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Contemplating Taking a Cruise? Here are Some Myths and Facts

The newest of Voyager class vessels, Royal Caribbean has introduced in December 2002 the Navigator of the Seas. One of four ships that can claim to be "the world's largest", complete with a roller blade track, ice skating rink, and rock climbing wall.

Plus a boulevard full of shops, bars and cafes known as the Royal Promenade, and a 1950's style diner: Johnny Rocket's, great for burgers, dogs and shakes and a nickel jukebox.

Plus a Latin jazz bar and a Ben & Jerry's ice cream parlor. 

We sailed on a 2 day special Inaugural cruise. Navigator will alternate between 7 day Eastern and Western Caribbean cruises. Our observations are limited to the time we spent onboard. 

If you have sailed on the Voyager of the Seas you will notice that the steel oval framings of balconies are gone, replaced with full-length glass and teak railings.  

As big as it is, Navigator never felt over crowded and we were able to experience a variety of activities without the long lines one would of expected for a cruise ship that houses 3800 + guests.  

Three main dining rooms, Swan Lake, Coppelia and The Nutcracker, which are actually all part of one three-story venue offer traditional assigned seating dining. For breakfast and lunch, it's open seating.

Windjammer and Jade offer a sumptuous buffet, with Jade featured some very innovative Asian/ Fusion cuisine that would delight anyone's palate with the subtle flavors of the Orient.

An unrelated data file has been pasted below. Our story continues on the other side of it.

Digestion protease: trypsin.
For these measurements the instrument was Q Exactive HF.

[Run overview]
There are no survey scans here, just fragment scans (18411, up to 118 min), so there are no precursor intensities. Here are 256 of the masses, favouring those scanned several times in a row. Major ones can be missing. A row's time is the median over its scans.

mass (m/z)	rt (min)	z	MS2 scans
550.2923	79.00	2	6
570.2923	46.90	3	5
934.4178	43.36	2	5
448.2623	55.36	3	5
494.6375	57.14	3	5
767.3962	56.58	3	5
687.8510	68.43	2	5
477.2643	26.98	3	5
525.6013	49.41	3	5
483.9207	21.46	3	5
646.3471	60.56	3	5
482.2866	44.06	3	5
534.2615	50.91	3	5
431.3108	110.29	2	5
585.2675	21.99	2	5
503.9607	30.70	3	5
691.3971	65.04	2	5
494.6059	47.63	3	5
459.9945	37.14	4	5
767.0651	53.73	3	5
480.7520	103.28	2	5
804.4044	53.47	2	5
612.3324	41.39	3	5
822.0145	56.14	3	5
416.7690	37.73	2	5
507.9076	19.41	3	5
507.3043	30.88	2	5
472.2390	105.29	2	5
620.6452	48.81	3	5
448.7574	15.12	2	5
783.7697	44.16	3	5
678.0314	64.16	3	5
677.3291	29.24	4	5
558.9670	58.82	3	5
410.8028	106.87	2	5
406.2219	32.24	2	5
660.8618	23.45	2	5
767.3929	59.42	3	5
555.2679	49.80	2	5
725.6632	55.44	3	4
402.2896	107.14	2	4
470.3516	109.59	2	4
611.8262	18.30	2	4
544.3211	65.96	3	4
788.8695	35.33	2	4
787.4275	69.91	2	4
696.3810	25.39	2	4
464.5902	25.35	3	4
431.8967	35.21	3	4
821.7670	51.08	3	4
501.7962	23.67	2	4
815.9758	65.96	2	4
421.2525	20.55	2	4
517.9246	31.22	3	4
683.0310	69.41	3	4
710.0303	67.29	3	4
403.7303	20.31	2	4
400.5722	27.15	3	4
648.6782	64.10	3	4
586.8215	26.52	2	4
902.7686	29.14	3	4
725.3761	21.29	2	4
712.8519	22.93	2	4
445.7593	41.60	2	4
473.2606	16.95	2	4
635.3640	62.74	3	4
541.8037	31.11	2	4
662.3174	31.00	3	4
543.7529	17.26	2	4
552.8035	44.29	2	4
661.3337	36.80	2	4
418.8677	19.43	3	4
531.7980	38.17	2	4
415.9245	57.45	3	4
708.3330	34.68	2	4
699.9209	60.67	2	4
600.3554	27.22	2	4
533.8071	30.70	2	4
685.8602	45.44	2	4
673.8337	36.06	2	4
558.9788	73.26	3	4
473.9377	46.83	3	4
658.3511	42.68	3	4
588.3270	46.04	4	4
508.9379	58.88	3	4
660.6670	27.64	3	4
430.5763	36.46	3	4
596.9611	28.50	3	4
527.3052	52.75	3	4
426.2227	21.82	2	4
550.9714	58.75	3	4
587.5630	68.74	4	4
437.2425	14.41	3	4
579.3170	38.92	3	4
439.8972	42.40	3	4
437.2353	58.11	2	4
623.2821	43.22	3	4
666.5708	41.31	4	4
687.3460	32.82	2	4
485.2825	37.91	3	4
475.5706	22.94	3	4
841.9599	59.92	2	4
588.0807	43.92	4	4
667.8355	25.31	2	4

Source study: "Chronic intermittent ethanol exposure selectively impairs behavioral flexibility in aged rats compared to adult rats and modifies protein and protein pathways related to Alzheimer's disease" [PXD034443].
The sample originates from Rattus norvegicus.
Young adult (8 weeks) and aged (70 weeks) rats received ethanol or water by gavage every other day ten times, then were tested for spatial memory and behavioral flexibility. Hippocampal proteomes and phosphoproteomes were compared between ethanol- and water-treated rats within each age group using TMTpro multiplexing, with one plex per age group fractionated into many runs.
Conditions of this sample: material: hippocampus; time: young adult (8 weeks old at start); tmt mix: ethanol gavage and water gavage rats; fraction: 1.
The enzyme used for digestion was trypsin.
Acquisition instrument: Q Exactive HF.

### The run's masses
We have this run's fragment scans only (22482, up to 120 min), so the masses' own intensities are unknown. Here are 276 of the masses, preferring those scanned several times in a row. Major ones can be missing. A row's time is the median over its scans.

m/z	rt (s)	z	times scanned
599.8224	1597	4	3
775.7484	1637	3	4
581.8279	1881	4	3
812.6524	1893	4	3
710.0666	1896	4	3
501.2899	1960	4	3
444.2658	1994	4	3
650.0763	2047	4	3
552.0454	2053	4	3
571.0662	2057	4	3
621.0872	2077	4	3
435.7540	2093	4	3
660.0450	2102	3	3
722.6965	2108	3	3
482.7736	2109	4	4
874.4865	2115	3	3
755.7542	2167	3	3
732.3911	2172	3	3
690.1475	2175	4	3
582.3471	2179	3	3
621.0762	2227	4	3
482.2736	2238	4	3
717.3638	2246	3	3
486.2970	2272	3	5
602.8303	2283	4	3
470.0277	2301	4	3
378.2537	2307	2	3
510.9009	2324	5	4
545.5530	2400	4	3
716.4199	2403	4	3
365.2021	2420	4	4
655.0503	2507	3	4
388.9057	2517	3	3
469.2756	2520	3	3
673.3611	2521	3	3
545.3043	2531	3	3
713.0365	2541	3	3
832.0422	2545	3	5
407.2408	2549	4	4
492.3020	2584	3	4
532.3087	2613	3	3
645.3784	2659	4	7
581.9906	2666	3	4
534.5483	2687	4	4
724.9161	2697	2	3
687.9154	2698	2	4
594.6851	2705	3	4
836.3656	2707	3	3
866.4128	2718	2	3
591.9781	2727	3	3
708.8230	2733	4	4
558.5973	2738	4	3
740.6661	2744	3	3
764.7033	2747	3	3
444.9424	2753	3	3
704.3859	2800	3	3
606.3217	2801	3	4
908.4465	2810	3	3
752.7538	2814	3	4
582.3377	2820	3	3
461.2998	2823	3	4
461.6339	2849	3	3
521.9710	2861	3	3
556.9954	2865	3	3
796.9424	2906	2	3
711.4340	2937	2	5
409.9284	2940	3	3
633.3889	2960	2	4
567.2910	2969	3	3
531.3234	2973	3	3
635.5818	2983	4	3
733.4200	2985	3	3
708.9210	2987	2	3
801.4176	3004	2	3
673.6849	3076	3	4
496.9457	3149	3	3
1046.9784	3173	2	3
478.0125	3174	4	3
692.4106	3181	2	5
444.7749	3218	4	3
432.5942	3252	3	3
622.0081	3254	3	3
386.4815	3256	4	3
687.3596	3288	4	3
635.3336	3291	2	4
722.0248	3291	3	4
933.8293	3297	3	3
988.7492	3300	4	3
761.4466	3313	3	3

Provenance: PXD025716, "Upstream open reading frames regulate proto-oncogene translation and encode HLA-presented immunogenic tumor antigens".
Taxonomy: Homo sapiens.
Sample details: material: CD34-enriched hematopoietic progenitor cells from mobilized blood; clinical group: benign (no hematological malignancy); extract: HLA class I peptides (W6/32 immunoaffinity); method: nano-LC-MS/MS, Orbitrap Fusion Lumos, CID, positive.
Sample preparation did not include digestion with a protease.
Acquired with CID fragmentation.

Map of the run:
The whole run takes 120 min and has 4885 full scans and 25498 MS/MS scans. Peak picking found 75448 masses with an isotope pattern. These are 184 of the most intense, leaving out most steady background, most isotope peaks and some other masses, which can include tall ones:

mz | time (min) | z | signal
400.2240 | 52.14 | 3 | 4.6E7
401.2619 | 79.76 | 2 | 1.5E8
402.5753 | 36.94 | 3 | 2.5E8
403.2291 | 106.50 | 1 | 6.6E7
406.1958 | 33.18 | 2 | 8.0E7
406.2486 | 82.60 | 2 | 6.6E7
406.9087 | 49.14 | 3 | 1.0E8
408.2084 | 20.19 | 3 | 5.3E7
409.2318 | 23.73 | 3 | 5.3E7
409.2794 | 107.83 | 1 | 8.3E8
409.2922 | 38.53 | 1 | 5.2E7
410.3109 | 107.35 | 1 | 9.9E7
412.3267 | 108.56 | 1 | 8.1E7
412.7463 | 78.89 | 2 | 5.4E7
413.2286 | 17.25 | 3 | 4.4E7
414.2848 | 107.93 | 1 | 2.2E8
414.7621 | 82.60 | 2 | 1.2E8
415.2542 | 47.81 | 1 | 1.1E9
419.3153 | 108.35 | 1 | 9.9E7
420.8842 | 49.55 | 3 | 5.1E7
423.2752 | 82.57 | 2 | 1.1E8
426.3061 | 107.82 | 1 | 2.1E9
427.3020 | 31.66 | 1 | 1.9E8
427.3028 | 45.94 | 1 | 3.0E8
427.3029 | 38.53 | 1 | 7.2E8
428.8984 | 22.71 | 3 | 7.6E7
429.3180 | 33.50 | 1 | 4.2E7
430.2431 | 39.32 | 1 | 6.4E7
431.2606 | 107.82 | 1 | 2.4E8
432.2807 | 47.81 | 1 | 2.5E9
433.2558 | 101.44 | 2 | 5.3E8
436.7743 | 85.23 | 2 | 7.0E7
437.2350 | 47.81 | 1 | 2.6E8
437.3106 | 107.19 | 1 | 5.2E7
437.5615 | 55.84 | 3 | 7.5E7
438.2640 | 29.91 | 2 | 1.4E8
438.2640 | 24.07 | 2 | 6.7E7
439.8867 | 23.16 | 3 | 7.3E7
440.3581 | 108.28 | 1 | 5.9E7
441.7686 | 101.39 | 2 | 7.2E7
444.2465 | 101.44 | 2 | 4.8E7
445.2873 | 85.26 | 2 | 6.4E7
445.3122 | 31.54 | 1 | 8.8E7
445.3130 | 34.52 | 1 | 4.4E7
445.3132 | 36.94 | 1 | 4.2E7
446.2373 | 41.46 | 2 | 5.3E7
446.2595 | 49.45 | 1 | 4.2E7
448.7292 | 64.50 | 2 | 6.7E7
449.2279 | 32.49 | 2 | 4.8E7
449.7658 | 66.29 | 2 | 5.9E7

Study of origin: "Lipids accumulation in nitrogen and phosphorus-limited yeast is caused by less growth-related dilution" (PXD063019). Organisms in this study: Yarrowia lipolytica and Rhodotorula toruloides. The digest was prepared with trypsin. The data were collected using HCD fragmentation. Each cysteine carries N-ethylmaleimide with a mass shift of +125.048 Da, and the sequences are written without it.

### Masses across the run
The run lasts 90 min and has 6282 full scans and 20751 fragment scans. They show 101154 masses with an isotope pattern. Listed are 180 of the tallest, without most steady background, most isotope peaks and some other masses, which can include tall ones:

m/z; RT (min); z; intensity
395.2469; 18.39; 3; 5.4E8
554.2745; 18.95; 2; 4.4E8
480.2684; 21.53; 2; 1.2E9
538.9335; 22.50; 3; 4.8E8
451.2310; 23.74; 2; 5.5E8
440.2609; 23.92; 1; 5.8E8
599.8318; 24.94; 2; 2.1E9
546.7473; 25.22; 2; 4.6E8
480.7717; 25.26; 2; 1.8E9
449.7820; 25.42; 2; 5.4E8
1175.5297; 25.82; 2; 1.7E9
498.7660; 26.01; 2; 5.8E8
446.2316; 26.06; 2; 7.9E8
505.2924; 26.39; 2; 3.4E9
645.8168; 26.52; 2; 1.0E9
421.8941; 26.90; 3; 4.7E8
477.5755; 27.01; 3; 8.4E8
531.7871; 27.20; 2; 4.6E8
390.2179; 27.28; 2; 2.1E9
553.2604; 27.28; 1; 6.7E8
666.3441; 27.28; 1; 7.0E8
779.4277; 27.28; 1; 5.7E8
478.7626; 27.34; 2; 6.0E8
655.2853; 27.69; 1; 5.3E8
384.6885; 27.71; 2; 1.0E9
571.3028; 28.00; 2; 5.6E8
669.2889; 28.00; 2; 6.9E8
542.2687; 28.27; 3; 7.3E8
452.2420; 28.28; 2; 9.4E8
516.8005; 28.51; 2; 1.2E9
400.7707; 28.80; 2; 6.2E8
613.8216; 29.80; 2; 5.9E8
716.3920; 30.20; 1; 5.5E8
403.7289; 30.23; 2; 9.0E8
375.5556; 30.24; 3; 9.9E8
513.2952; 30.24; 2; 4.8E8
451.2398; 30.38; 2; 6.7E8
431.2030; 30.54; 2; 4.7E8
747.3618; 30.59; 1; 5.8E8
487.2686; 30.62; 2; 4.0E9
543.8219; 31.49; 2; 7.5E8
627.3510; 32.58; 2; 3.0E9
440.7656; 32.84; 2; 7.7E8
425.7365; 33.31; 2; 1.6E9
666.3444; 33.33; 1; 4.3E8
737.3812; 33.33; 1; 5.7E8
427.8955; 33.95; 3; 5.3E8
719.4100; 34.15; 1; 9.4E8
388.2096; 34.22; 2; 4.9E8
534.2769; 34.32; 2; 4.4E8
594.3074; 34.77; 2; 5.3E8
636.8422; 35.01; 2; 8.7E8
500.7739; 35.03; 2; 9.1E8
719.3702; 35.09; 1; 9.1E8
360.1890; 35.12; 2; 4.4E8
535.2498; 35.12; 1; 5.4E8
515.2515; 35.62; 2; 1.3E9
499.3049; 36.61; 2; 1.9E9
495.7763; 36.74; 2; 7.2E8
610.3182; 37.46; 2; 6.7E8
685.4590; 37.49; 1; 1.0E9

At dinner time, Windjammer and Jade are a casual alternative to the dining room. We thought the wait staff service was good and the food was well prepared, the presentation consistent and the choices plentiful.

All consistent with what you find at a fine-dining establishment back home.

If you visit the Royal Promenade, you will find pastries in the morning, sandwiches, pizza and deserts at night as well as Ben and Jerry's Ice Cream and Berringer Wines.

At Johnny Rockets, the 50's themed diner style restaurant features red naugahyde booths, Formica counters, a jukebox, signature burgers, hot dogs, chili, french fries and onion rings.

The food here is included. All you pay for are Cokes, and ice cream shakes.  

For an upcharge of $20.00 per person you can dine at either Portofino, an Italian specialty restaurant or choose Chops Grille, A New York style restaurant featuring a high quality steakhouse menu.

Make your reservations as soon as you get onboard cruise or you may never get the opportunity to enjoy it. If you get a sweet-tooth or hunger pains ( How could you? ) at 2:00AM, no problem.

Navigator offers a limited room service menu available round-the-clock.  

Visit the Connoisseur's Club where you can enjoy aperitifs and fine cigars or stop by the Champagne Bar, An elegant but cozy atmosphere to share a glass of wine or champagne.

As wine lover's we enjoyed Vintages, the first totally dedicated wine bar afloat.